When you can’t do things the way they have always been done, it does not diminish the need or demand for the information and services that have become a stimulus for conservation and natural resources education in Iowa’s schools for more than a decade.
2020 has erected roadblocks and challenged the Water Rocks program, disrupting the normal way it has delivered information and education. The response from Water Rocks has been to meet the challenges head-on. It may be too early to say if every effort has been a resounding success, but the dedication and innovation from Water Rocks speaks to the versatility and drive of the team.
“Water Rocks programming relies on high energy and creative content to engage the minds and interests of students, and this approach provided us with a great foundation for responding to the restrictions and changes resulting from the pandemic,” says Jacqueline Comito, executive director of Water Rocks “Every member of our team, from seasoned staff to summer interns, contributed to brainstorming, reimagining and creating new ways to accomplish our education and outreach mission.”
New ways to get job done
With a tremendous volume of content and curriculum materials in hand, Water Rocks had a head start on imagining new ways to get the jobs done. Rather than building from scratch, the team focused on repurposing materials in hand to quickly support educational needs in a rapidly evolving educational landscape.
When it was clear schools were not going to resume in-person learning in the spring, Water Rocks had already begun planning for both the short and long term. Working quickly, the group launched a weekly e-newsletter, The Monday Mix, to support teachers and parents navigating uncharted waters by highlighting new online materials and programming, references to online resources, and fun facts.
The “Water Rocks Out of the Box” video series was produced to offer an educational resource based on the Water Rocks classroom visits delivered through short video segments. And the “Water Rocks Unplugged” video series used live performances of existing Water Rocks music to offer science-based lessons in an entertaining way.
County Park Adventure Series
In years past, summer was filled with visits to county fairs, farmers markets and other public venues to provide outreach and information to many Iowans. The summer interns working with the program would normally staff these events. When the public appearance opportunities disappeared, the interns created a new outreach initiative and got to work on the County Park Adventure Series.
“We weren’t exactly sure what the interns were going to be able to do when the summer started, but we were committed to providing the promised employment and experiences, so we brought them into the brainstorming process, too,” Comito says. “The ideas came from all corners and at a furious pace, many of which we were not able to leverage immediately, but they came up with a winning project for highlighting nearby parks in every Iowa county, and some good things to consider in the future.”
The Water Rocks team spent the summer preparing for the start of school in the fall. Uncertain about what would be possible, they considered the resources in hand and prepared for multiple scenarios to reengage with students.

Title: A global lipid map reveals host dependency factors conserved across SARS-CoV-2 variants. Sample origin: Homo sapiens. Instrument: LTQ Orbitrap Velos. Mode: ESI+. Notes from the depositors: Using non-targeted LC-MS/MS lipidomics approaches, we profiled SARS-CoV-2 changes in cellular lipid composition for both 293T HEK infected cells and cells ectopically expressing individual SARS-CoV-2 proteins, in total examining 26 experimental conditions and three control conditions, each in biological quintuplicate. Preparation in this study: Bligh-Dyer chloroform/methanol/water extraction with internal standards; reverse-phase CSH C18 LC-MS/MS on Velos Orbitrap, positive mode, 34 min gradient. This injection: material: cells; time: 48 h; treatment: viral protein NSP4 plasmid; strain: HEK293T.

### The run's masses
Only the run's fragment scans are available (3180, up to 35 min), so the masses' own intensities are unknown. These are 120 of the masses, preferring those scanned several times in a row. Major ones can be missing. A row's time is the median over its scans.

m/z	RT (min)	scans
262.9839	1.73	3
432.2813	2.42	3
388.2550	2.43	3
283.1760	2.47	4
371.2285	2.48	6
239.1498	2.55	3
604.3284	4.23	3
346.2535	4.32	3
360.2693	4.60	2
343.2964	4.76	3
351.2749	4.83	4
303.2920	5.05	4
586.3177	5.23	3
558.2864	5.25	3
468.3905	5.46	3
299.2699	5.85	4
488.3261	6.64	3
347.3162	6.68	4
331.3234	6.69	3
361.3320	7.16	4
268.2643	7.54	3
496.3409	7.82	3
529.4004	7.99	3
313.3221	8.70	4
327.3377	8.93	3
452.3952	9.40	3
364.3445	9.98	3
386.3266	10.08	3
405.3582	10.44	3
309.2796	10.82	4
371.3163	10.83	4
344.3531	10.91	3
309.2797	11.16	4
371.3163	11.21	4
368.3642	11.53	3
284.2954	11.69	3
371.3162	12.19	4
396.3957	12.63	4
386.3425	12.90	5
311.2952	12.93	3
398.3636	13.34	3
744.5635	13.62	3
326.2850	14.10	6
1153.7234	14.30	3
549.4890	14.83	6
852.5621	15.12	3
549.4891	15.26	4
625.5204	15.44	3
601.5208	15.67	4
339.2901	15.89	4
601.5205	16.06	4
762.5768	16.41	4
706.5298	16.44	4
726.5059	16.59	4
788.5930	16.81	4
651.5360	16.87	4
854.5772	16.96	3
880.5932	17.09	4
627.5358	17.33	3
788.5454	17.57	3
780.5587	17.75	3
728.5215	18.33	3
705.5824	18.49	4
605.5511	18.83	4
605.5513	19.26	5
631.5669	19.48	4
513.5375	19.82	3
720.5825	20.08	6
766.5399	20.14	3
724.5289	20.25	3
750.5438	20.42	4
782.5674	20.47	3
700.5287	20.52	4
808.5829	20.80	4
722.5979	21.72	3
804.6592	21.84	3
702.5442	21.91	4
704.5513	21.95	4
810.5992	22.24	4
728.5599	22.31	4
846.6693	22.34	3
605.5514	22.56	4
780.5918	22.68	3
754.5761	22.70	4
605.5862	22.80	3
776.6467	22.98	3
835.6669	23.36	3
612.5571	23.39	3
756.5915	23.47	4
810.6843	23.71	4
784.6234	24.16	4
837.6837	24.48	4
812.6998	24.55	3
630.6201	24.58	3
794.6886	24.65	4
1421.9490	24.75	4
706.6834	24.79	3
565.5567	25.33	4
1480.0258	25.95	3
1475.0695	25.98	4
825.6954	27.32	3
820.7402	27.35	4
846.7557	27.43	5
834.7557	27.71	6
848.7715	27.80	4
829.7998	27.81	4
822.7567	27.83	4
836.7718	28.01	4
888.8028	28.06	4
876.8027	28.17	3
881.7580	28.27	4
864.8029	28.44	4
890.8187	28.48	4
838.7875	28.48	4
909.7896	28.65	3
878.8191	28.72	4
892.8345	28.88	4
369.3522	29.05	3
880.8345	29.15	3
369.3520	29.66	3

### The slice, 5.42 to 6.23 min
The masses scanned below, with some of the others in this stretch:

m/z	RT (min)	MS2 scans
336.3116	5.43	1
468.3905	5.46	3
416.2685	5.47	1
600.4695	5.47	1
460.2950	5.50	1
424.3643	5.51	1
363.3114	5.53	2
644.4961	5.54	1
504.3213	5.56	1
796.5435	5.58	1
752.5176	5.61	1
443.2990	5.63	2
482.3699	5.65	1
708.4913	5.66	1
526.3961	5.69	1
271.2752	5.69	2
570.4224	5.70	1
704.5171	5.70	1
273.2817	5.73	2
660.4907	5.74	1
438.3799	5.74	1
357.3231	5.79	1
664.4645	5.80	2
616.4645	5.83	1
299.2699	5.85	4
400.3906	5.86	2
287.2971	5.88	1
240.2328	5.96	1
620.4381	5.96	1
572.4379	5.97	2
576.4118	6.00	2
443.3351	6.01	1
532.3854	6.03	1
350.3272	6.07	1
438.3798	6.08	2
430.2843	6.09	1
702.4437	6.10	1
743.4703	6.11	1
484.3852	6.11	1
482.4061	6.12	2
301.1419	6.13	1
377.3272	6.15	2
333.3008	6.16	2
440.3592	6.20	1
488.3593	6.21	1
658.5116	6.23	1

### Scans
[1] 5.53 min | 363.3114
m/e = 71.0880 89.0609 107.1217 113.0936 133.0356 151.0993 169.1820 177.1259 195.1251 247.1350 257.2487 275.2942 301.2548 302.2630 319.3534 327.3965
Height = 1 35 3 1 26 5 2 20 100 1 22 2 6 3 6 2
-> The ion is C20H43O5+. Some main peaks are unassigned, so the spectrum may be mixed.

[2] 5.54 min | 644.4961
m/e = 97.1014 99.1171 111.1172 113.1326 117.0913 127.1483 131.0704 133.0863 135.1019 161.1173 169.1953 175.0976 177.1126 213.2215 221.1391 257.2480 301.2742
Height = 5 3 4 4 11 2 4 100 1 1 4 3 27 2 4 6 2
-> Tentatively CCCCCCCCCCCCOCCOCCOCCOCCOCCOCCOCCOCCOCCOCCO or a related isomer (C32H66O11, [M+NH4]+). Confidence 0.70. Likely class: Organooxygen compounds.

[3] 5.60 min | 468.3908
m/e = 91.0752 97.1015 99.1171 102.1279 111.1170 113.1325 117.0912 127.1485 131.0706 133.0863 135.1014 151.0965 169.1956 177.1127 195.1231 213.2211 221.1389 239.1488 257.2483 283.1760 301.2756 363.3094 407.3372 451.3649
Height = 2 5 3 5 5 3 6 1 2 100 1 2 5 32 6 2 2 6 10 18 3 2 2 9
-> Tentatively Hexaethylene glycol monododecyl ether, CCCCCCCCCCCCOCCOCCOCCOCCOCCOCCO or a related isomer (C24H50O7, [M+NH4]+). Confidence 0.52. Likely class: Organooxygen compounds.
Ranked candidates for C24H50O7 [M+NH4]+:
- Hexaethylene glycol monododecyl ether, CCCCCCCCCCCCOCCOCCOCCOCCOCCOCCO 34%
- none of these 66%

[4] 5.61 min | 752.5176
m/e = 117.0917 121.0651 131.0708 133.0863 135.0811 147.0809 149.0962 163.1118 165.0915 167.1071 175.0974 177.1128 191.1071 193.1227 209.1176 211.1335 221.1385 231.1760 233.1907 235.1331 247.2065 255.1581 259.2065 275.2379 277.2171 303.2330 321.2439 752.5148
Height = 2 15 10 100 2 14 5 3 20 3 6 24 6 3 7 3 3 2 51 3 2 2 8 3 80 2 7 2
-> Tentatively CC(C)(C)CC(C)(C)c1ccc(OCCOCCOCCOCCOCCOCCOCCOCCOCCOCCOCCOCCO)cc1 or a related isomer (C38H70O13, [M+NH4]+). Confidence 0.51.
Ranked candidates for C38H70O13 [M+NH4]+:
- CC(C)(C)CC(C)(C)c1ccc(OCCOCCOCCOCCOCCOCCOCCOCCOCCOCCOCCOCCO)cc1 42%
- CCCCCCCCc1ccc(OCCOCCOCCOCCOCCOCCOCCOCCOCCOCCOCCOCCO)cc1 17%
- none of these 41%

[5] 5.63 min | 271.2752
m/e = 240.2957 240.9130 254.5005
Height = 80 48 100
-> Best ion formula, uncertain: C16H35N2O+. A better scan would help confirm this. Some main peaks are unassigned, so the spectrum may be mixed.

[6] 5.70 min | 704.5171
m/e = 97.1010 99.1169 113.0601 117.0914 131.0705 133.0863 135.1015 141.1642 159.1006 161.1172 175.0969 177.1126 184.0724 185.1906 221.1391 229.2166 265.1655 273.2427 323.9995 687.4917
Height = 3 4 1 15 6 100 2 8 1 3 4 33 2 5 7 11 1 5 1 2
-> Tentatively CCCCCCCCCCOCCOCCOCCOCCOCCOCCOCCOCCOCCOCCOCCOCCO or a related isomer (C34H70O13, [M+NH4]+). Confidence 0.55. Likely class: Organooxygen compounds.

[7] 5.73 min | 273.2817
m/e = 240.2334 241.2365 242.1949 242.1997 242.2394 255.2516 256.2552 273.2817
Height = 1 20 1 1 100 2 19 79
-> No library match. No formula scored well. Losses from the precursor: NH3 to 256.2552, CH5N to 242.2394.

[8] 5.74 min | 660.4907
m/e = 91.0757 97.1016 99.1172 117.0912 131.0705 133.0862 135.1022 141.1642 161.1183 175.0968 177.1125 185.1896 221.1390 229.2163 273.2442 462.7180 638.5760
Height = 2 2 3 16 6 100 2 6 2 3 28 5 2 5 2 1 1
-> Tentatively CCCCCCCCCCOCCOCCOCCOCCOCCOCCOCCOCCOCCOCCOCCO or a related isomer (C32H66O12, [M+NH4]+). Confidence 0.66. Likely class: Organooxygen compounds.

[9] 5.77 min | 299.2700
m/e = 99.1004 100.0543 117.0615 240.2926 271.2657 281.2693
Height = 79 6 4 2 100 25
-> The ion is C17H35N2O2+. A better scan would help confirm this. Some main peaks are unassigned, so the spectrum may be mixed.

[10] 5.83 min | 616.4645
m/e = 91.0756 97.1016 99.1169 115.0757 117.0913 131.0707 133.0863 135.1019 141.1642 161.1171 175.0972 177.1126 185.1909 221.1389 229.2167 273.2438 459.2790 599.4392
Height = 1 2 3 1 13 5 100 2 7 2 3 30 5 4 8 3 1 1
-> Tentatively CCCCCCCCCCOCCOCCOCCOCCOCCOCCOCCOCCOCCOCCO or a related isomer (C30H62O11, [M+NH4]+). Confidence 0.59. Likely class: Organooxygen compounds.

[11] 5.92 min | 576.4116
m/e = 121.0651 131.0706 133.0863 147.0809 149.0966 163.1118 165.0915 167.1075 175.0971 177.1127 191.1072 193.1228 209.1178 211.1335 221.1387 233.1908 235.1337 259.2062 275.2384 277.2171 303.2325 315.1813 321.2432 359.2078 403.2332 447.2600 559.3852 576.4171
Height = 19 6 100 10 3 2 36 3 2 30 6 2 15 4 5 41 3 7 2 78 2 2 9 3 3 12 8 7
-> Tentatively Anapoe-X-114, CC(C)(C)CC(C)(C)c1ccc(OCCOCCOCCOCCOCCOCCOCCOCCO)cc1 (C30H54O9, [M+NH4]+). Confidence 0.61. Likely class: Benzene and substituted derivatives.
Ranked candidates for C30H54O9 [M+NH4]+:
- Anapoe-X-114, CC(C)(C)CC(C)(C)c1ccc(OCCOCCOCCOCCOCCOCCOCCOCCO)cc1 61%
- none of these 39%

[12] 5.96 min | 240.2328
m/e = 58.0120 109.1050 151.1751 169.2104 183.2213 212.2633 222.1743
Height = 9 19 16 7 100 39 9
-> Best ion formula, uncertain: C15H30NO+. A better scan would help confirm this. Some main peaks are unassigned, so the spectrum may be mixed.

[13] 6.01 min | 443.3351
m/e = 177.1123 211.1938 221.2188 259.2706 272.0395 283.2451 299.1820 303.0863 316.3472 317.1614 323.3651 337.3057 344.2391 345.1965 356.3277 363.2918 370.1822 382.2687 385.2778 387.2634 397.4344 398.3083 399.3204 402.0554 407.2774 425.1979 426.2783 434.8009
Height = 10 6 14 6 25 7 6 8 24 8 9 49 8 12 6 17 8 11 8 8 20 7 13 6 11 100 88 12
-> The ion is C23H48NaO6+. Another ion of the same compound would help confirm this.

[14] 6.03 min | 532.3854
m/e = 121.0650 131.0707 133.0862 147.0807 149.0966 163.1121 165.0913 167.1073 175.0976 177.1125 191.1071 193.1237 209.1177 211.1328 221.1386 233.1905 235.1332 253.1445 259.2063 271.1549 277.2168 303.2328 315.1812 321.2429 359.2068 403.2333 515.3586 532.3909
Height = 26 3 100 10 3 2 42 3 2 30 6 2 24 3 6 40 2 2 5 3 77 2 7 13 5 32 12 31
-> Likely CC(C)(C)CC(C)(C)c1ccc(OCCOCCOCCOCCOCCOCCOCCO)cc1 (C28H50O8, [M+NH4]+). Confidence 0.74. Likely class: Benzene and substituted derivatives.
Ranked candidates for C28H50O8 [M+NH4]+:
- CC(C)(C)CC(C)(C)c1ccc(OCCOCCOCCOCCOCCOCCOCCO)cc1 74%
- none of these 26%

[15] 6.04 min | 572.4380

“We were hopeful but realistic about being able to get into classrooms with students during the fall semester,” Comito says. “With our Conservation Station trailers already equipped for outdoor events and field days, we knew we could quickly deliver an outdoor, socially distanced option for schools.”
Virtual classroom visits
The group conducted outdoor classroom events across Iowa until the weather turned cold, visiting 25 schools and engaging with 1,715 participants. There were some limitations and modifications to hands-on activities, but teachers and administrators reported positively on the content and impact on student learning and engagement.
“Launching outdoor classrooms during the fall semester was successful, but not sustainable through the winter months,” notes Comito. “However, it did buy time for the creation of our virtual classroom visit program launching in mid-November 2020.”
Water Rocks and its partner program Iowa Learning Farms share many resources, staff and internet skills. The team used these skills to repurpose curricula and materials for virtual classroom visits.
“Virtual classroom visits were one of the first ideas, and one of the most challenging to execute well,” Comito says. “We hold ourselves to a very high bar and were not willing to reduce our standards for a quick fix. We anticipate that the learning and feedback from the virtual classroom program will be on par with our in-person visits.”
The virtual classroom program, dubbed Water Rocks Live Streaming, will include activity kits for teachers. Water Rocks anticipates continuing the virtual classroom option even after in-person visits can be resumed. This alternative offering will provide schools across Iowa with greater access to STEM learning opportunities.
“Everything we’ve built and created since April has helped to expand the scope of how we deliver material and information, offered us opportunities to learn, and engaged the creativity and innovation of all team members,” Comito says. “The pandemic has challenged Water Rocks, but the response to the challenges has produced some great new programs that serve Iowans.”
Iowa State University and local school policies will determine when and how Water Rocks teams will be visiting classrooms and schools in person. But until that happens, expect to see Water Rocks using every opportunity to engage Iowa’s youth through all available channels and delivery mechanisms it can use.Pierce is an ISU Extension program specialist with a focus on water quality with Iowa Learning Farms and Water Rocks.